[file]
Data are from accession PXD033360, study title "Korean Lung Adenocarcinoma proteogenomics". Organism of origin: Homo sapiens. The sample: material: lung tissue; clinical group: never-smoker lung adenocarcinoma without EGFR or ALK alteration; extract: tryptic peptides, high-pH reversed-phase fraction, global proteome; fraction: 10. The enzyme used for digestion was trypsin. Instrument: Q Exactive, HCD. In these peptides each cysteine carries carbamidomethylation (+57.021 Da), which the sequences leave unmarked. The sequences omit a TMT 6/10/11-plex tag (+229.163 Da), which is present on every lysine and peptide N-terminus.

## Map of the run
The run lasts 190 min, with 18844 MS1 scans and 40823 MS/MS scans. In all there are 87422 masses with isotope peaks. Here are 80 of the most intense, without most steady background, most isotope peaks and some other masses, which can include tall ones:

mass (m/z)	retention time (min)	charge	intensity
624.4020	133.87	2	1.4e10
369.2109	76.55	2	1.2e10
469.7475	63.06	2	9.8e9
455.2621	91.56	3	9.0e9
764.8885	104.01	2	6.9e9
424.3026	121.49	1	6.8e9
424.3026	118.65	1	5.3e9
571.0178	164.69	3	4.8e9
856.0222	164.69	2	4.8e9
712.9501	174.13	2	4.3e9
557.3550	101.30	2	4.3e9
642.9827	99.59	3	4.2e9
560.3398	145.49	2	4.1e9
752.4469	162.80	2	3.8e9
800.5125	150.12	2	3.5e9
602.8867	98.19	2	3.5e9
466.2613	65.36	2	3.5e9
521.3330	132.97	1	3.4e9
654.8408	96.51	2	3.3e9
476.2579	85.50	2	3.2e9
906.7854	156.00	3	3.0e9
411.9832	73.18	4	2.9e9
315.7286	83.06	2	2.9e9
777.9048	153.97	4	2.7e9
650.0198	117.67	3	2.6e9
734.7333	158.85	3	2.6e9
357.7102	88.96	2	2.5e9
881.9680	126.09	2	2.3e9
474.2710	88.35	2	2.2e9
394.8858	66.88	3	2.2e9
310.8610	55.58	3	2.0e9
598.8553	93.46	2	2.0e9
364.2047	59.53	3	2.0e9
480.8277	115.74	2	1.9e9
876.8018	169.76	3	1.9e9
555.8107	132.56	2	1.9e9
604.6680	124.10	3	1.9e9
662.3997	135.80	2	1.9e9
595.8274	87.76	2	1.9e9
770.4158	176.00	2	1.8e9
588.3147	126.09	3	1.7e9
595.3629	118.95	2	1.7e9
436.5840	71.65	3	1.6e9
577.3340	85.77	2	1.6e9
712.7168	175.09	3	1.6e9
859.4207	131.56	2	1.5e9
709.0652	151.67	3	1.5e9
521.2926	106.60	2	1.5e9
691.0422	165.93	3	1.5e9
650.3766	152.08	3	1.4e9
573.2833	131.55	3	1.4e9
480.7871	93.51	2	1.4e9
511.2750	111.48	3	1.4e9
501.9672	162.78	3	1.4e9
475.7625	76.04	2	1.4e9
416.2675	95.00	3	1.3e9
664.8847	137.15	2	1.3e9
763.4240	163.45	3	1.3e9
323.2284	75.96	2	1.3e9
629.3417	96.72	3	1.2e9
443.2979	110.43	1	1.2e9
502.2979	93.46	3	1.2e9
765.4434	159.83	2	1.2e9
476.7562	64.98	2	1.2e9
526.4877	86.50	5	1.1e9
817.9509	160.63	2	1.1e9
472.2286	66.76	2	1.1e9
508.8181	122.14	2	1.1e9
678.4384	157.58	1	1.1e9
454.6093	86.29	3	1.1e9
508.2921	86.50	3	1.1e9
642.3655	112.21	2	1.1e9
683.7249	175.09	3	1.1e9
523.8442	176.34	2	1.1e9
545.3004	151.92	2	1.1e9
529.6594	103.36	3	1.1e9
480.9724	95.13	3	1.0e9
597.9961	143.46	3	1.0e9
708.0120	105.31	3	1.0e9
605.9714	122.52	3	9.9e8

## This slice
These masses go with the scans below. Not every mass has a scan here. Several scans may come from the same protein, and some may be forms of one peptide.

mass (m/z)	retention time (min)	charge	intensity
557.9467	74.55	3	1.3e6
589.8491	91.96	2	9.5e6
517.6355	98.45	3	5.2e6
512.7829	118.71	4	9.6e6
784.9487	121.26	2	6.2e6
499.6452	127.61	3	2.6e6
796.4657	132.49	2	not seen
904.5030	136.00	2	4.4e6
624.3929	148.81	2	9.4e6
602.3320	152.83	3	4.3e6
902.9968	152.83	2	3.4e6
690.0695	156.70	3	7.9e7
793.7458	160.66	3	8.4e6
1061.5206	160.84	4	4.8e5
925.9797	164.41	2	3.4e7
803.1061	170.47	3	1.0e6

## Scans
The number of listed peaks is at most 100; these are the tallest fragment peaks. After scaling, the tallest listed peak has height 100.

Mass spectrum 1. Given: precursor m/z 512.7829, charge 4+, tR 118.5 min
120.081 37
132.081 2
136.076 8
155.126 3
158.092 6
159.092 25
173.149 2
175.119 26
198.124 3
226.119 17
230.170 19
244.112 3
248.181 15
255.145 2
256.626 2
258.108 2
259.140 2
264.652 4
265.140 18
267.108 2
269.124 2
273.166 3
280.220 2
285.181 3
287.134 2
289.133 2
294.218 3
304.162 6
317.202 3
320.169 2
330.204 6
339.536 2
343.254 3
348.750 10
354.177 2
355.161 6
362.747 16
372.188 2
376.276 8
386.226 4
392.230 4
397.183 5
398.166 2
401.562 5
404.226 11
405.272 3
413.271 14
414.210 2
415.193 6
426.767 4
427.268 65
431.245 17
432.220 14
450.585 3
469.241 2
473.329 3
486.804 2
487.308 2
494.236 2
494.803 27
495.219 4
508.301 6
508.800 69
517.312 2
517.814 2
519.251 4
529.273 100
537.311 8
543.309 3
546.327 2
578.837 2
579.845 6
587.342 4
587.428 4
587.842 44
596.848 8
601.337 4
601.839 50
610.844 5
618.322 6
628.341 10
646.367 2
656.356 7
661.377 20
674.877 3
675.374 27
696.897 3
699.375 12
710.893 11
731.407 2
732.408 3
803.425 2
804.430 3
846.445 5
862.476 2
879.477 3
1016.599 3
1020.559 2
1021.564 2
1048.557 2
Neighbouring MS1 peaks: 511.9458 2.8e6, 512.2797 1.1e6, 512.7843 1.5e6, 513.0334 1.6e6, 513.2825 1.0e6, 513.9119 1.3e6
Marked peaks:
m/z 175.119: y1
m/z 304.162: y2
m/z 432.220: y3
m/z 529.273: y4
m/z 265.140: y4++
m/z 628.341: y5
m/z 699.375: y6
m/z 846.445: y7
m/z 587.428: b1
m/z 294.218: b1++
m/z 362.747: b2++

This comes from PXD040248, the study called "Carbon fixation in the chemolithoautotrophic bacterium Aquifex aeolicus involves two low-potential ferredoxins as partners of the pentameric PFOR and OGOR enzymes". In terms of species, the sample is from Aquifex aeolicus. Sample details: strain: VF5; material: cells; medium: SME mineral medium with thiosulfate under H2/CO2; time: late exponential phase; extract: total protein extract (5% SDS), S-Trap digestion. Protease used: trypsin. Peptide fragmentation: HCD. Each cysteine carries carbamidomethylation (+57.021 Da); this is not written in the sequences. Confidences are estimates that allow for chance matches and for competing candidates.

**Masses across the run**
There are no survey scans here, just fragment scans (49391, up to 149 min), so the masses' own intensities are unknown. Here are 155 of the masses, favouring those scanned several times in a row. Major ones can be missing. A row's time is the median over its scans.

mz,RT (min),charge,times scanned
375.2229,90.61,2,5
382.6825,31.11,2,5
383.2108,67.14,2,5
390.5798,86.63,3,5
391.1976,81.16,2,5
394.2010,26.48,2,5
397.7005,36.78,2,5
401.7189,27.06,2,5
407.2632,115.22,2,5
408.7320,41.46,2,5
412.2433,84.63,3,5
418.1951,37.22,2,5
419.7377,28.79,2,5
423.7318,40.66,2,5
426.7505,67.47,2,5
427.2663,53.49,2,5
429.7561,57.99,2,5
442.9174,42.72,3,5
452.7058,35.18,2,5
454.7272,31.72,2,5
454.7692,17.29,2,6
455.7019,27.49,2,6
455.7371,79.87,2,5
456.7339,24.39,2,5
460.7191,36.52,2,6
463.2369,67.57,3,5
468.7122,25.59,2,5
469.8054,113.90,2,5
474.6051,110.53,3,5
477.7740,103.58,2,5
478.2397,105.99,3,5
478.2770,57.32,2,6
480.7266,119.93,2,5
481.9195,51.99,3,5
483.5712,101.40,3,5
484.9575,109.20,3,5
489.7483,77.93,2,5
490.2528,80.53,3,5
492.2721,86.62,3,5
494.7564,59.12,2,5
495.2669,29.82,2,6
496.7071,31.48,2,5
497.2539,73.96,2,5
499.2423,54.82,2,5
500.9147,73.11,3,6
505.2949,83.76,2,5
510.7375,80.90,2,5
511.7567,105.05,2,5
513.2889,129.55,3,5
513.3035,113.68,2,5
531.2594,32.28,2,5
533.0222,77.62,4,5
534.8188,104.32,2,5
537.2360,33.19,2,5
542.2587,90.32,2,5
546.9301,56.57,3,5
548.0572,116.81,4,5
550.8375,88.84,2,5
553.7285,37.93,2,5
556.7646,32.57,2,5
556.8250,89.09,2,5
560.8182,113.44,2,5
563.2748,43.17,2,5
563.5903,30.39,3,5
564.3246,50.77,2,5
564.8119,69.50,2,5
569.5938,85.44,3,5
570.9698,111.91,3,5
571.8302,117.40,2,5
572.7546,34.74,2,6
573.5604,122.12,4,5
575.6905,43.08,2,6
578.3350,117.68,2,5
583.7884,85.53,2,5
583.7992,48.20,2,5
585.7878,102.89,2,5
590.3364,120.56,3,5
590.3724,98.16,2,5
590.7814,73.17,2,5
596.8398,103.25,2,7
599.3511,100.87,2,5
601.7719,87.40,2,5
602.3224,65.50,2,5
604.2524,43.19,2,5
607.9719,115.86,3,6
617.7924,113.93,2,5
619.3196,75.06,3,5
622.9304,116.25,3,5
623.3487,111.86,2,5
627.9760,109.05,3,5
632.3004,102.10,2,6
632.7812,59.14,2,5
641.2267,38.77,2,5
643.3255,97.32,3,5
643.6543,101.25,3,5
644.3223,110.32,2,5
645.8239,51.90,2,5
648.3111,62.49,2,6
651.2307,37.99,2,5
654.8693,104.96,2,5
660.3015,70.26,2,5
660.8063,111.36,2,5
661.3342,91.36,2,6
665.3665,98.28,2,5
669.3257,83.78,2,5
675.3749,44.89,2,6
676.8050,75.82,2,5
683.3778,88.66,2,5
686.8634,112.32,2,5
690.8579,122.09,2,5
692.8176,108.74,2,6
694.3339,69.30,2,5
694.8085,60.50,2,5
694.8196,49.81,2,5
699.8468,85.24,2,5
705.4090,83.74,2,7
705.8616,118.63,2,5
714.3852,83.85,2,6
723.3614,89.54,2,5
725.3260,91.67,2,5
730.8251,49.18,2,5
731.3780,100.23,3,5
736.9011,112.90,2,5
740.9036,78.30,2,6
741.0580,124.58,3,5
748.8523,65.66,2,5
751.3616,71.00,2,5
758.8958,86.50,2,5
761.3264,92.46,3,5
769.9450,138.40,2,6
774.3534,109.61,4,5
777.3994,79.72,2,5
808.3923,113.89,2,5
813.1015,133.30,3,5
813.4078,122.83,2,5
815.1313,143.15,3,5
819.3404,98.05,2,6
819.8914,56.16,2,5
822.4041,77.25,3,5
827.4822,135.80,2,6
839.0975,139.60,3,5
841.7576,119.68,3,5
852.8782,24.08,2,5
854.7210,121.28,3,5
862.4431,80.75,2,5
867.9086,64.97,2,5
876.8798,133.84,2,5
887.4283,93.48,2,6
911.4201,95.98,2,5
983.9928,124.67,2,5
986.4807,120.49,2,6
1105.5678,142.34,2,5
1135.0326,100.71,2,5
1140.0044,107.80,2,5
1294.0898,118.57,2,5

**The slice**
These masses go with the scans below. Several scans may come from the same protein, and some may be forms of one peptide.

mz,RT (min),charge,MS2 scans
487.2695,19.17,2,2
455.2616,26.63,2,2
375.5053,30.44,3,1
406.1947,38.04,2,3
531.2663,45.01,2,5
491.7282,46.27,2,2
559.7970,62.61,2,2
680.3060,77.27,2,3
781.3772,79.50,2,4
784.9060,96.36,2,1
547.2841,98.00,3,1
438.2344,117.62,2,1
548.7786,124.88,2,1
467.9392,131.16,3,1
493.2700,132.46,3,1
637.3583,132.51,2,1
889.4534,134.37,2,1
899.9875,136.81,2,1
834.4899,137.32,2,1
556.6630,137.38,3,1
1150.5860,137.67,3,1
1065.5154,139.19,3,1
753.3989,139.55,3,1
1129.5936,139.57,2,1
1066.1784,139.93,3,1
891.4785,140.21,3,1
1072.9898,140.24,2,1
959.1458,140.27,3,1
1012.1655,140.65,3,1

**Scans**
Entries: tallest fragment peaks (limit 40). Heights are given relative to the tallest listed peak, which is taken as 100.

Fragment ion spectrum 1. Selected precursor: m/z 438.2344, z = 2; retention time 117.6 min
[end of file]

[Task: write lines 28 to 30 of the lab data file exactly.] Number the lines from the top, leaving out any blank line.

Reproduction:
777.9048	153.97	4	2.7e9
650.0198	117.67	3	2.6e9
734.7333	158.85	3	2.6e9